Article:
39Translation studies projectImportance of translator is defined as; „...the translator is a bilingual mediating agent betweenmonolingual communication participants in two different language communities4‟.Role of a translator varies from culture to culture, country to country, and from text to text.Translator acts as a mediator or reconciliatory and bridges the gap between source text (ST) andaesthetics of the source text in the target text.In the translation of the novel A Farewell to Arms as Widaa-e-Jang Ashfaq Ahmad has played arole of both mediator and creator.As a translator, Ashfaq Ahmad is first and foremost a mediator between the two parties forwhom mutual communication might otherwise be problematic. He not only possessed a bilingualability but also had bicultural vision. He has tried to overcome the incompatibilities which standin the way of transfer of meaning. There are certain signs which have the value in one culturalcommunity but are devoid of significance in another. Ashfaq Ahmad being a creative translatorhas identified and resolved the disparity between two cultures.Furthermore, the translation of the title of the novel (A farewell to Arms as Widaa-e-Jang) alsoreflects his creative ability as a translator. The translation of the title of our source text is aliterary one. Because Ashfaq Ahmad has not translated it word for word but he has conveyed thesense which renders the connotative power present in the original English words of the title.Widaa- e -Jang reflects Ashfaq Ahmad‟s reading and defines him as a non ordinary reader. Hehas also involved his own beliefs and values in the process of translation and has also skippedcertain sentences and paragraphs in his translation. In most part of the novel he has translatedmany simple sentences in the form of proverbs.Widaa-e-Jang reflects Ashfaq Ahmad‟s reading anddefines him as a non-ordinary reader. Inshort, looking at the general and specific analysis of the novel, the translator‟s role as a creatorand mediator can be justified. He has attempted to present the original text‟s theme and mainidea with great fidelity and care.FINDINGS AND CONCLUSION:4David Katan‟s Translating Cultures(2004: 16).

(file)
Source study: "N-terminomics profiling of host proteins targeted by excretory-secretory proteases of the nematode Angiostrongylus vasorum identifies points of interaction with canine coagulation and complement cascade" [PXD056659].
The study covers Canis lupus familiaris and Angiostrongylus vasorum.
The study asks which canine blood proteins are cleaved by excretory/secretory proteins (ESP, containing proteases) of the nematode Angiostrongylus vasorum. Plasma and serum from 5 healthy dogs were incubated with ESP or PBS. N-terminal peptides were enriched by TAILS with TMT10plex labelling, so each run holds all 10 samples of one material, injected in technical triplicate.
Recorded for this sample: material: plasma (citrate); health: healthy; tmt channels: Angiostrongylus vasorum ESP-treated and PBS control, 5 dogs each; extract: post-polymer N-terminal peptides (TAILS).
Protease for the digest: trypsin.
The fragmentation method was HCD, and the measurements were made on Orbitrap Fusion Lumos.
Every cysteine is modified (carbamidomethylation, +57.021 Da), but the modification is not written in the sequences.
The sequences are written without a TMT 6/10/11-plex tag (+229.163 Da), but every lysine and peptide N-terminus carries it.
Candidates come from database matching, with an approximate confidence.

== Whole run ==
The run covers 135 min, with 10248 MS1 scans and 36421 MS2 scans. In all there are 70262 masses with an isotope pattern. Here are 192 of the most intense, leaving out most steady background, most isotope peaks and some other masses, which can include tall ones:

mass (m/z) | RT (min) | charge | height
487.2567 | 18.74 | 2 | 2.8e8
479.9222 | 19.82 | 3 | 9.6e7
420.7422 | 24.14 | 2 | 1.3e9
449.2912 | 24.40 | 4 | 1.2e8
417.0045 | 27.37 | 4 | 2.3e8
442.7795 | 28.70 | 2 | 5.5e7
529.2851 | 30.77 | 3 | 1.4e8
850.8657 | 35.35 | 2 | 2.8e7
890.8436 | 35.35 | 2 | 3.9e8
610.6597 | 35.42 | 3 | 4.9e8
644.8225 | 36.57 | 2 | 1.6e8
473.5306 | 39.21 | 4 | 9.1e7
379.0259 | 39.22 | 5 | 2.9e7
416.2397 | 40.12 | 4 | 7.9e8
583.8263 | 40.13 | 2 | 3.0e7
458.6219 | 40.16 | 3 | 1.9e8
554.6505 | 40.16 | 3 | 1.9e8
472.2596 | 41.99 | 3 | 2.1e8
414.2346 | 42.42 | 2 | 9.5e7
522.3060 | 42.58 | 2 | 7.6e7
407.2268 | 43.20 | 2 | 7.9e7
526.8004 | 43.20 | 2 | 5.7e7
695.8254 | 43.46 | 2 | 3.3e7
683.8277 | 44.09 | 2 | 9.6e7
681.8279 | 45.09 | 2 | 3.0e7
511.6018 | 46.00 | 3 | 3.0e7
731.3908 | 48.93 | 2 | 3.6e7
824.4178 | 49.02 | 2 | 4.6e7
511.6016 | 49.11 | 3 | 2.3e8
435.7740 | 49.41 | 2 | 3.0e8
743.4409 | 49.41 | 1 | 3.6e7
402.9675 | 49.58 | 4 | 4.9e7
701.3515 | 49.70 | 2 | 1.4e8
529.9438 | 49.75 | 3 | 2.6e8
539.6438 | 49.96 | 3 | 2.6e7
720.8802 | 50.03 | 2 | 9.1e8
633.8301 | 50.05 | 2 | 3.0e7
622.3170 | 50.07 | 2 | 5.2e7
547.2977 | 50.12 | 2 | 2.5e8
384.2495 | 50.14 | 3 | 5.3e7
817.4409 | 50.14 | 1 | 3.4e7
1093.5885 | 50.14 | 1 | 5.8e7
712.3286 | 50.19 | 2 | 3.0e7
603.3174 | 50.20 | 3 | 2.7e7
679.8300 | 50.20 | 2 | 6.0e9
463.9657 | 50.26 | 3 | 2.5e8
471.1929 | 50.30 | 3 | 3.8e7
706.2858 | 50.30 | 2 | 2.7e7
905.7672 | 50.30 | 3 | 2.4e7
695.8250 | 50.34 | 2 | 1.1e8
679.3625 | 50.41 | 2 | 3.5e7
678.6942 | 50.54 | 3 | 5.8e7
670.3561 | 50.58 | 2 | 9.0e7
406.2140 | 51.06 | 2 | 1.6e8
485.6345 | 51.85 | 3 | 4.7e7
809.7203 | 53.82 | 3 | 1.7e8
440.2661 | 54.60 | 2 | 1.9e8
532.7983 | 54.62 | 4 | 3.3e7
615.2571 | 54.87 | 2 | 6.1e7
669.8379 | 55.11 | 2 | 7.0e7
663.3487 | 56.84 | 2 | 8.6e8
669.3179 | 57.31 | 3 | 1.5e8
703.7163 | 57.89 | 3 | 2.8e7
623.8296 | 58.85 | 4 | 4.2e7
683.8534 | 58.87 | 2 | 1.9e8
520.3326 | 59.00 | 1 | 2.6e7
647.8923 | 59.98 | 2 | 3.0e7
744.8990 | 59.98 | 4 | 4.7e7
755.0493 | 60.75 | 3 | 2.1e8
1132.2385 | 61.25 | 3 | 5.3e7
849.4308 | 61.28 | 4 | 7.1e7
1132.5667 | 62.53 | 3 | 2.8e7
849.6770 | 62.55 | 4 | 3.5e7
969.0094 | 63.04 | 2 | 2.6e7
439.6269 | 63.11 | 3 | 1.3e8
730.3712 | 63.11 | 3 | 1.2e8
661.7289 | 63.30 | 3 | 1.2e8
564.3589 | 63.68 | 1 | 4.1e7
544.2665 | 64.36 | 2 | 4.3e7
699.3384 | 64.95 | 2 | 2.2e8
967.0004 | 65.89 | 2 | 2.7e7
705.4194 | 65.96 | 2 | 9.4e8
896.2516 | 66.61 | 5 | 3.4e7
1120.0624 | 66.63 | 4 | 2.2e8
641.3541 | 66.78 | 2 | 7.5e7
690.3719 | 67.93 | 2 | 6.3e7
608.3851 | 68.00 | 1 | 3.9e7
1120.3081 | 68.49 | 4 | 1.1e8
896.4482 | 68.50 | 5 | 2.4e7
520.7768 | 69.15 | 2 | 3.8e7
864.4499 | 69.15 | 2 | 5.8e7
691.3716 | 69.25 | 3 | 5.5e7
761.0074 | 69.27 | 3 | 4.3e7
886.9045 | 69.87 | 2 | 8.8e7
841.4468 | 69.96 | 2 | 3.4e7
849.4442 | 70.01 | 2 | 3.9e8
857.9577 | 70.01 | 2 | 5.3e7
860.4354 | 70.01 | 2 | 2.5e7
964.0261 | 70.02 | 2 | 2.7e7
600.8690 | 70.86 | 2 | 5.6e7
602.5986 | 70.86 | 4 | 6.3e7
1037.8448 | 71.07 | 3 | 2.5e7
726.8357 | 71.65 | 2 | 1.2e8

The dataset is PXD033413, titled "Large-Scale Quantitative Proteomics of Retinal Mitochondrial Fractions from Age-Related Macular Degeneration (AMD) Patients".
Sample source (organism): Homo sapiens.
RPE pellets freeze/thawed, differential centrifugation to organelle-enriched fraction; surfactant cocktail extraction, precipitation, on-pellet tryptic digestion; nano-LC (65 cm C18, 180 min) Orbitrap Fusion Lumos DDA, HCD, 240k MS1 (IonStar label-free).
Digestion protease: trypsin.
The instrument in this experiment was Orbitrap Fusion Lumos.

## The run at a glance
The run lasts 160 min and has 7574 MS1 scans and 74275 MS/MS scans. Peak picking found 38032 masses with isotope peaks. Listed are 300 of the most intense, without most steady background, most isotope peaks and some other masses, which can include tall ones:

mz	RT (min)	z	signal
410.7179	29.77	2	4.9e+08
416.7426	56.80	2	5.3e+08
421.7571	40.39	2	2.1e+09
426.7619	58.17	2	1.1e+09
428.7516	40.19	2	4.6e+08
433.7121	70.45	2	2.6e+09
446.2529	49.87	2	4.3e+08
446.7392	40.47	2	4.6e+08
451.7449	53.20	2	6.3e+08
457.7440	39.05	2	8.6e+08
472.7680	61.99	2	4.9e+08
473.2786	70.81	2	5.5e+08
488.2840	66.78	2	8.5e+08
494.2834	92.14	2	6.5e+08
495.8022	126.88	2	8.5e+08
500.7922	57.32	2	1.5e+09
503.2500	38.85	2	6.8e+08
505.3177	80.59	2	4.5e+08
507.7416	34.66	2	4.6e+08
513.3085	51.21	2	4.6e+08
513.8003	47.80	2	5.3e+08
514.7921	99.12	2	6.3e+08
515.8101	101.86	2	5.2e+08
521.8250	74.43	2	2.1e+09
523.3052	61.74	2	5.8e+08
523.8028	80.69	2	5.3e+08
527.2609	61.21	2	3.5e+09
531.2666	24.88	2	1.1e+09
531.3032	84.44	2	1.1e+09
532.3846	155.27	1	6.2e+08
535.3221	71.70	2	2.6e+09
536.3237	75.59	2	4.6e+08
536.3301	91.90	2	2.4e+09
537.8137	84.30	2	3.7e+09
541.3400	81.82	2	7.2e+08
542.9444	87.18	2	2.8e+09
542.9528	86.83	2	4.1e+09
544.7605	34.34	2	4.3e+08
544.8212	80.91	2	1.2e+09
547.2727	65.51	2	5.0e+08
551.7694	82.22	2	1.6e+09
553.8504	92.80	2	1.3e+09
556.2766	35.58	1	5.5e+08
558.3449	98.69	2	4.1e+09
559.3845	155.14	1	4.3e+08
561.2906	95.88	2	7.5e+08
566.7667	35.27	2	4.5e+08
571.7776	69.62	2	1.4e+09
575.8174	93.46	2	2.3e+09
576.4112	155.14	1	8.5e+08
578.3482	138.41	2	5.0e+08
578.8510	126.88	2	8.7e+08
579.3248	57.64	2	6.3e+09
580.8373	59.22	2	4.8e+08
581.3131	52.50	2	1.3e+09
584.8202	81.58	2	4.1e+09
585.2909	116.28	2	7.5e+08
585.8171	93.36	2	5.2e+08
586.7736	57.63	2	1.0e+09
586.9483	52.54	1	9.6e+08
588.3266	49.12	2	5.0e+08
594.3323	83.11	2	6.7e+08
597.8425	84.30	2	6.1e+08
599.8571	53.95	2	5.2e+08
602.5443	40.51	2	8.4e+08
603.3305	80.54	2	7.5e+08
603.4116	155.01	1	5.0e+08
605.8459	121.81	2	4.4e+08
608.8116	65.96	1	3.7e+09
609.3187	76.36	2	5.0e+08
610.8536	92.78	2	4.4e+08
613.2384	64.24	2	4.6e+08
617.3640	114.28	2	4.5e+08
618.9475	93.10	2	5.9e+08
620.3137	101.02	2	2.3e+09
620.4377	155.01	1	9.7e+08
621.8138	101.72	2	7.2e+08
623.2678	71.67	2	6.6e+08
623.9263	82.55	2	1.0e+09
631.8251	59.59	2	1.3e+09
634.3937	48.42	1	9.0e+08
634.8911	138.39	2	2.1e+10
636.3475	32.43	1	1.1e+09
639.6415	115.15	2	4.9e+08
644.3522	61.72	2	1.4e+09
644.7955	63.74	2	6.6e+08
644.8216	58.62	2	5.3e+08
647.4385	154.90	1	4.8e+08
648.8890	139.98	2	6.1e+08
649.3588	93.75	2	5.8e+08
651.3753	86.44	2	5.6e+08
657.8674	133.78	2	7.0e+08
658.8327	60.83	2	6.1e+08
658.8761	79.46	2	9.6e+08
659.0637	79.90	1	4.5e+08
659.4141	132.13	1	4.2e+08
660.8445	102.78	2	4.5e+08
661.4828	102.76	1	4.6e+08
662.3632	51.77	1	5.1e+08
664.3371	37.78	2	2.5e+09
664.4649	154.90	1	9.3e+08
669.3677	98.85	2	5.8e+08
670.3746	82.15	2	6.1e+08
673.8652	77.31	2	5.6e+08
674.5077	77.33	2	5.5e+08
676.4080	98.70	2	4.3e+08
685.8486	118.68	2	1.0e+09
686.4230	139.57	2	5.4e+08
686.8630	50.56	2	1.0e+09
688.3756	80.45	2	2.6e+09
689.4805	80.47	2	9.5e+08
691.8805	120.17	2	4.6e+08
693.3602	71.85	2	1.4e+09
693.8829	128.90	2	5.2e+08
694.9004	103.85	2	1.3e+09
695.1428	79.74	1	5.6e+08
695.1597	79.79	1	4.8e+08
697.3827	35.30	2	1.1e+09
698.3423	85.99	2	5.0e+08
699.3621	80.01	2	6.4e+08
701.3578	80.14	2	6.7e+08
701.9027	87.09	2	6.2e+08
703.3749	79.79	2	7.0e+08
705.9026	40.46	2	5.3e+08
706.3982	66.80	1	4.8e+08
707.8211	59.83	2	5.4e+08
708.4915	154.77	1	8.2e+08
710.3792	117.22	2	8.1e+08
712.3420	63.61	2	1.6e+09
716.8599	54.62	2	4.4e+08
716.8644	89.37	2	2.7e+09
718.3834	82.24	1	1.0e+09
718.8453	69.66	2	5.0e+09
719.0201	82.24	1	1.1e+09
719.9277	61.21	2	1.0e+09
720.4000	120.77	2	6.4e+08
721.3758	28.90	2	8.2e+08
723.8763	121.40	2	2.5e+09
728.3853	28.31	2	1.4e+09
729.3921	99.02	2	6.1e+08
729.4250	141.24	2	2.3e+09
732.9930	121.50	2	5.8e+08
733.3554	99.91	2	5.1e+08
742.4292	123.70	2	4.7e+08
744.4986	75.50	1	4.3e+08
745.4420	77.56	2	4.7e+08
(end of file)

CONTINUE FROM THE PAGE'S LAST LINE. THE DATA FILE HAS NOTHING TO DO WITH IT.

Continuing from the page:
40Translation studies projectAn analysis of the target text(TT) and the source text(ST) i.e. Farewell to the arms by EarnestHemingway and Wida-e-Jung by Ashfaq Ahmed, exhibits the Equivalent effect, No formalcorrespondence, Proverbial expressions, Natural and easy expressions, Sense for sensetranslation, Changed according to personal beliefs, Skipping of paragraphs and sentences,Aesthetics is preserved/maintainedAll the four models given above are fully applicable to the translation of A Farewell to Arms. Inacrux it can be said that, Widaa-e-Jung is a fine translation of A Farewell to Arms by AshfaqAhmed. It carries traces of different approaches and theoretical frameworks of translation givenby theorists.
41Translation studies projectREFERENCES:Introducing Translation Studies by Jeremy Munday, 2nd EditionA Farewell To Arms by Earnest HemingwayWidaa-e-Jang by Ashfaq Ahmedhttp://nativepakistan.com/quotes-of-ashfaq-ahmed/http://ashfaqahmedsahab.wordpress.com/2010/01/18/introduction-ashfaq-ahmed/